Often, holiday meals like those at my house consist of a range of separate contributions which collectively add up to the Thanksgiving dinner. As we sit down to partake of the varied assortment of dishes, no one would think of criticizing the turkey because the mushroom soup dish contained more fried onion rings than green beans, or because someone insisted on adding a bag of marshmallows to the sweet potatoes.
The fact that different dishes are on the same table doesn’t somehow turn them into one “dish” called “Thanksgiving Dinner” that deserves a singular judgment. Instead, we pass judgment on the successful (and quietly perhaps, the less successful) features of each individual dish.
I make this somewhat obvious point because Robert Samuelson’s recent column (TNT, 11-14), which calls for us to overhaul our “welfare state,” ignores it: He unfairly and inaccurately takes aim at everything on the “welfare state” table when his true target is a few select items that share little in common with the rest.
Samuelson’s criticism of our nation’s “welfare state,” which he defines as all federal transfers to citizens, is that expenditures are on an unsustainable upward trajectory that we just can’t afford. The welfare state, he tells us, already costs us 20 cents out of every $1 of our nation’s income.
“How much compassion can society afford?” he asks, and then answers by saying the long-term health of our country depends on controlling growth in all of these government programs.
Samuelson’s criticism of the welfare state is disingenuous because he includes under the welfare umbrella every government program that provides income support to citizens – for instance, unemployment insurance, food stamps, Medicare and Social Security. He leaves us with the impression that they all suffer from the same problem of escalating costs that for political reasons continue to grow.
If you group all federal transfers together and call this “the welfare state” – this is my equivalent of lumping all dishes on the Thanksgiving table together and calling it a singular “Thanksgiving Dinner” dish – it is true that collectively these payments are growing at an escalating and unsustainable rate. But the reasons for this are twofold and have nothing to do with politics.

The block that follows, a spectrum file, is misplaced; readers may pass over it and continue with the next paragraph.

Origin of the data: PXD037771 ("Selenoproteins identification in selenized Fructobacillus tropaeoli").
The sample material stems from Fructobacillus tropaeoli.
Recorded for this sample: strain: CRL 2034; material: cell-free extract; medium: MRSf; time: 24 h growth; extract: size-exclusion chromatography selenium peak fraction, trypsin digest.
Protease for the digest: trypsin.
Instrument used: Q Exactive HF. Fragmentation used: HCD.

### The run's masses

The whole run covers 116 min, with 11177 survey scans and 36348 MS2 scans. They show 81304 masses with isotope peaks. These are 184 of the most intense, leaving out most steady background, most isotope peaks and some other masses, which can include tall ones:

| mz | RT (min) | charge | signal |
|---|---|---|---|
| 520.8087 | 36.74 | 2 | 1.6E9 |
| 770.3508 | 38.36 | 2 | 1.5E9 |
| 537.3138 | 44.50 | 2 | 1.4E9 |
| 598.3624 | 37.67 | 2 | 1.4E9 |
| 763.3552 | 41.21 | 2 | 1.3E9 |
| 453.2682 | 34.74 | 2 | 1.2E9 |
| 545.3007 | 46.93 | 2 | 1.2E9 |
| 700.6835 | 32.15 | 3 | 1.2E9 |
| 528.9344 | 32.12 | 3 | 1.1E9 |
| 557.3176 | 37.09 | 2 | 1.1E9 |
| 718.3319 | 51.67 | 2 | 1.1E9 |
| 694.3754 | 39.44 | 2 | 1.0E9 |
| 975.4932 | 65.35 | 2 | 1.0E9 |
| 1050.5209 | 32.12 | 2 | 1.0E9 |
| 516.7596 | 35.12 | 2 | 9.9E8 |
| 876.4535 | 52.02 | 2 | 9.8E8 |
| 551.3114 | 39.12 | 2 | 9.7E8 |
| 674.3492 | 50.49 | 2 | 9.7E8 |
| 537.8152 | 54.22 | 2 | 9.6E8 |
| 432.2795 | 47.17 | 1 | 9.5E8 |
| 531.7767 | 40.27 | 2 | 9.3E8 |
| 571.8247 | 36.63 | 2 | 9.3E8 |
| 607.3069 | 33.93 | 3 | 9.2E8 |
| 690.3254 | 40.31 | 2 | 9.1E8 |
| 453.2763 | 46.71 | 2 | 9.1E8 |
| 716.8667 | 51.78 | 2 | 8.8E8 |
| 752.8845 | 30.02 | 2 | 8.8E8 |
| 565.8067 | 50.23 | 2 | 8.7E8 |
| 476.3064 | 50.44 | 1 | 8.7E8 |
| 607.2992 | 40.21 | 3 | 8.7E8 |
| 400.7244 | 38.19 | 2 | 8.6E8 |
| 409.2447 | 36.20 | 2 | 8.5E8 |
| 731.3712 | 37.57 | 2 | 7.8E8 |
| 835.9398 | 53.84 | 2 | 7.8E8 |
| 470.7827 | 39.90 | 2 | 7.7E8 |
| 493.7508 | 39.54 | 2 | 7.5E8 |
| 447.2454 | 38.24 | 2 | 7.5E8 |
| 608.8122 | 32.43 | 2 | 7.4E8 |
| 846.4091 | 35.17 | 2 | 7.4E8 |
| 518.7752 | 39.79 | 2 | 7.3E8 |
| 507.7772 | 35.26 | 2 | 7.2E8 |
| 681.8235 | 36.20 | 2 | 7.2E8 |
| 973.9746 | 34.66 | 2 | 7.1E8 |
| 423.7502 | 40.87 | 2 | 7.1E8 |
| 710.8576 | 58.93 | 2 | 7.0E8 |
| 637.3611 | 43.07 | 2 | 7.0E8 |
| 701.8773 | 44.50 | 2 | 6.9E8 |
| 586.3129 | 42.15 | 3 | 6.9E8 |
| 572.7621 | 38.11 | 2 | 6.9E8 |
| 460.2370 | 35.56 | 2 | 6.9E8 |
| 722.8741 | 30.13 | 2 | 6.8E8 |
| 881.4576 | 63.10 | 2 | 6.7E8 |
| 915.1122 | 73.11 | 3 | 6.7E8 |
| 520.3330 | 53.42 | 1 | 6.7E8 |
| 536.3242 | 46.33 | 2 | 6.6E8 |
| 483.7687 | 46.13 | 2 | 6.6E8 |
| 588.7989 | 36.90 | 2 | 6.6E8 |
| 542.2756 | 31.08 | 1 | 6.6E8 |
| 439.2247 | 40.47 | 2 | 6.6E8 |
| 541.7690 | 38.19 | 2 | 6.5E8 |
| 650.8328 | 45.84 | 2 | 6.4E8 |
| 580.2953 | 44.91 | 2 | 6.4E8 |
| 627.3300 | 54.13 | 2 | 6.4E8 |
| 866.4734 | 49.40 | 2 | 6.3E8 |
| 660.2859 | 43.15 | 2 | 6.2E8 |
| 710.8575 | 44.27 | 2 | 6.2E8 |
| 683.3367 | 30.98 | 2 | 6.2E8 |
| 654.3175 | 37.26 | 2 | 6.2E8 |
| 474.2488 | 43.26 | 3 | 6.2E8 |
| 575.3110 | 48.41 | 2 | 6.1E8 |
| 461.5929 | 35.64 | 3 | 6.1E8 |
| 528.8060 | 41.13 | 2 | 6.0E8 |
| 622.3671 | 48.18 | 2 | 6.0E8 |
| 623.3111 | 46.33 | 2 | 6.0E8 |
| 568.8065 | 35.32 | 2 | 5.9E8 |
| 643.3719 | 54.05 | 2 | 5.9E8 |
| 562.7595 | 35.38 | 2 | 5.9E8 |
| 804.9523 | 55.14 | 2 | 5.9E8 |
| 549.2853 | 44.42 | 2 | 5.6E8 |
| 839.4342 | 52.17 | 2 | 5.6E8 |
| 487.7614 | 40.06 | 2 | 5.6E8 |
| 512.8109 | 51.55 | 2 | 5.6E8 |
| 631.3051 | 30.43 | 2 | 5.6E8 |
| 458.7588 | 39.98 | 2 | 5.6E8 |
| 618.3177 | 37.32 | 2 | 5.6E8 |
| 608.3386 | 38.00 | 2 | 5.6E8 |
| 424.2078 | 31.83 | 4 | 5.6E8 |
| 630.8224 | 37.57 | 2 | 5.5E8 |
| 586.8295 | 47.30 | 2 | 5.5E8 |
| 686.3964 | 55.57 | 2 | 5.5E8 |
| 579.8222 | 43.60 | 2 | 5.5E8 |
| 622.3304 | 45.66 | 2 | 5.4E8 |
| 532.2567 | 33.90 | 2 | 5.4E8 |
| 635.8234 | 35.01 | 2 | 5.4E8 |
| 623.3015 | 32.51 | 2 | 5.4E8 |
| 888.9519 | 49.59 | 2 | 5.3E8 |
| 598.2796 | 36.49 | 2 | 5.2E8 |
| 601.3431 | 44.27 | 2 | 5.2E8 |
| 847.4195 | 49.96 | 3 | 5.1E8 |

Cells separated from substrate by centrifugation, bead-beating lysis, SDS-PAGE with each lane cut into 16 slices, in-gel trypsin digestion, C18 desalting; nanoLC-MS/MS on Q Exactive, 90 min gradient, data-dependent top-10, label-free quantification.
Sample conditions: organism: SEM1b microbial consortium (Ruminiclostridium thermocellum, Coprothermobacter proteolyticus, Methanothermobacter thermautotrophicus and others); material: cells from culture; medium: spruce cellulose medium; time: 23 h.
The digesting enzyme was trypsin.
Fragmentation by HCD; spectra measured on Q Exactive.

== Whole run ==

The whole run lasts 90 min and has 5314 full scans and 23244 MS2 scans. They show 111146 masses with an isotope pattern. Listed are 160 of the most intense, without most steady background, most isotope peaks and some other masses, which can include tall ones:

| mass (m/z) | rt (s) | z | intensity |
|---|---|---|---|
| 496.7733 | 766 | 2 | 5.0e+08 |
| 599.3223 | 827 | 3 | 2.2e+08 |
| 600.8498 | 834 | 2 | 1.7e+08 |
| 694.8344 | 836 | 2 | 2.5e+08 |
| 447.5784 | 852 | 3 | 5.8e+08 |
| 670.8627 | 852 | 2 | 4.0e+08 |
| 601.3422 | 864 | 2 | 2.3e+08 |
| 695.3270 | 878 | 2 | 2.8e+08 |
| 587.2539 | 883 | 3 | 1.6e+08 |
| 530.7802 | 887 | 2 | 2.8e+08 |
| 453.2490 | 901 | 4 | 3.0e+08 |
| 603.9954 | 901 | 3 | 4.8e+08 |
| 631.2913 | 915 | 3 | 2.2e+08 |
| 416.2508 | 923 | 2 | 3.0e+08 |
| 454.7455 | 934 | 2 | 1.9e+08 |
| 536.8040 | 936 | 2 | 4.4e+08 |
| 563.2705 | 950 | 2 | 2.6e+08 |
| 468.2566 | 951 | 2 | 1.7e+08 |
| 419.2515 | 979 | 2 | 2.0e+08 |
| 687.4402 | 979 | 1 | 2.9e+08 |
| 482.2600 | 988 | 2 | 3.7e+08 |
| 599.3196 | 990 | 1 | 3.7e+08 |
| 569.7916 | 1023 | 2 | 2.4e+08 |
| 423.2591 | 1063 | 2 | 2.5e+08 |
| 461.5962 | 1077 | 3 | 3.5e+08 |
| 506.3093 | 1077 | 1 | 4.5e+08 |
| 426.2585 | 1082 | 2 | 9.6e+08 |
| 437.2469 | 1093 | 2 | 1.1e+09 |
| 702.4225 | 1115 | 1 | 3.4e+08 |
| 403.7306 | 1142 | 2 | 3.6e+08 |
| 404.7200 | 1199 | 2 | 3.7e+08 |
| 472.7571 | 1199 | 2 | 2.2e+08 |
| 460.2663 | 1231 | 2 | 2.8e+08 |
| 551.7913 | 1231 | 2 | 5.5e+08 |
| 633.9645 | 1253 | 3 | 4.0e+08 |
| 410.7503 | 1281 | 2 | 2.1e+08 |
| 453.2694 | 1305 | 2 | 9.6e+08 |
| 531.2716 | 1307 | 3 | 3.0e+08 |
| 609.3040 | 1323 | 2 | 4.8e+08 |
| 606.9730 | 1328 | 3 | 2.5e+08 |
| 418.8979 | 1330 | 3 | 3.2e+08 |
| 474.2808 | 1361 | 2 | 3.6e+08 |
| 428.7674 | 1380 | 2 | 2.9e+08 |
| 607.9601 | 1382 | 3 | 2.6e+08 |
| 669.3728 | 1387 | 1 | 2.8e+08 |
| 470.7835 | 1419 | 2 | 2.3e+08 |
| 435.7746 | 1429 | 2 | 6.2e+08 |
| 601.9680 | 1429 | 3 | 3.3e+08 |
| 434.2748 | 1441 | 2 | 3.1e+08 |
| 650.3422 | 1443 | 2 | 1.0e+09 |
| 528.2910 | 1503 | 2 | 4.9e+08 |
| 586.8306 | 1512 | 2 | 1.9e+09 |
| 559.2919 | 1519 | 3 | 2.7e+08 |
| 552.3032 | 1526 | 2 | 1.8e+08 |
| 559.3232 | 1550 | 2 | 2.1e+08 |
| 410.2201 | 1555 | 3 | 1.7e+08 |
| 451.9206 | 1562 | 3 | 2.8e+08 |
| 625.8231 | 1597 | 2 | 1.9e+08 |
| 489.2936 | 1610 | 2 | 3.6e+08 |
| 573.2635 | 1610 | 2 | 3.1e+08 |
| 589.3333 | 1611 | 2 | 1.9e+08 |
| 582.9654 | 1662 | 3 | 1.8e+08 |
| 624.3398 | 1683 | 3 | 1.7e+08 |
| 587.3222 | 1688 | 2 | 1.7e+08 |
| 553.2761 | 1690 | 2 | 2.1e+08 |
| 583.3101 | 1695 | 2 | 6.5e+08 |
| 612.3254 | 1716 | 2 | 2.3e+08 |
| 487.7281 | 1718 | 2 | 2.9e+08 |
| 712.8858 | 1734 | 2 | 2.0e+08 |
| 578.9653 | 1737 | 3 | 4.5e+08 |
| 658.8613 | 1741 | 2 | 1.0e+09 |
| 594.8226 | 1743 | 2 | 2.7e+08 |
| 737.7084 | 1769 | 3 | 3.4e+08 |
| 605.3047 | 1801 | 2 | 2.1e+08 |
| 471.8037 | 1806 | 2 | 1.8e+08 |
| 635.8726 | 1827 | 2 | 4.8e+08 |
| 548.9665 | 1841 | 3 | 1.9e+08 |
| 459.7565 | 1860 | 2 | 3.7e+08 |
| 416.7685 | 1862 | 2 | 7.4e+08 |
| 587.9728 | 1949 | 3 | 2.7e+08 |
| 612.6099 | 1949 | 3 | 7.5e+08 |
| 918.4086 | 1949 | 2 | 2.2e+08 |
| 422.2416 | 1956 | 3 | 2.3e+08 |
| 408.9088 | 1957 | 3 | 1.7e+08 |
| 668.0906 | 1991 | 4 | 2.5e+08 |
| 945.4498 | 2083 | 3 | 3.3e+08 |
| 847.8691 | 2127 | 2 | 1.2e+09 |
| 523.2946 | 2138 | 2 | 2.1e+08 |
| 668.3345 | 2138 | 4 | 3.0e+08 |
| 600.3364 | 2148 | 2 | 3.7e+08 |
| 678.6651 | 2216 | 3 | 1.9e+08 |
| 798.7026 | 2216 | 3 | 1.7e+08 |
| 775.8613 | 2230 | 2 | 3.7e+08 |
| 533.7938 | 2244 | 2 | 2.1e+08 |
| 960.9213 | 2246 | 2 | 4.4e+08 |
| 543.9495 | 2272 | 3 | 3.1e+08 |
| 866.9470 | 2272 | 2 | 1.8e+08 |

One reason is an aging population that results in a growing numbers of citizens eligible for Social Security and Medicare while fewer and fewer working-age citizens are left to pay the taxes to support them.
A second reason why the so-called welfare state is so large and growing is because of the rising cost of health care that each year causes our Medicare and Medicaid bills to swell.
If you take Social Security and health care off the table – as I believe is consistent with how most Americans define welfare – by no means could you say that a crisis looms with the programs that remain. Left on the table is primarily transfers to the poor, which collectively cost us about a penny out of every dollar of the nation’s income. In the depth of the recent recession, another penny went to pay unemployment compensation, but those costs are quickly falling from more than $150 billion to soon about $50 billion per year.
Moreover, if anything there is a downward, not upward, trend in the collective costs to us of these programs.
It’s clear Samuelson thinks we spend too much to help out our nation’s poor. But it’s deceptive to criticize such programs by referencing the challenges we face with Social Security and our health care costs.
If Samuelson wants to find fault with programs helping low-income citizens, he should do so by judging them based on their individual features rather than by the characteristics of programs that happen to fit into some common category he’s created. He should do the same thing, in other words, that most of us will be doing when we sit down to a table filled with a wide range of different dishes: Judge each on its own merits.Katie Baird is an associate professor of economics at the University of Washington Tacoma. Email her at email@example.com.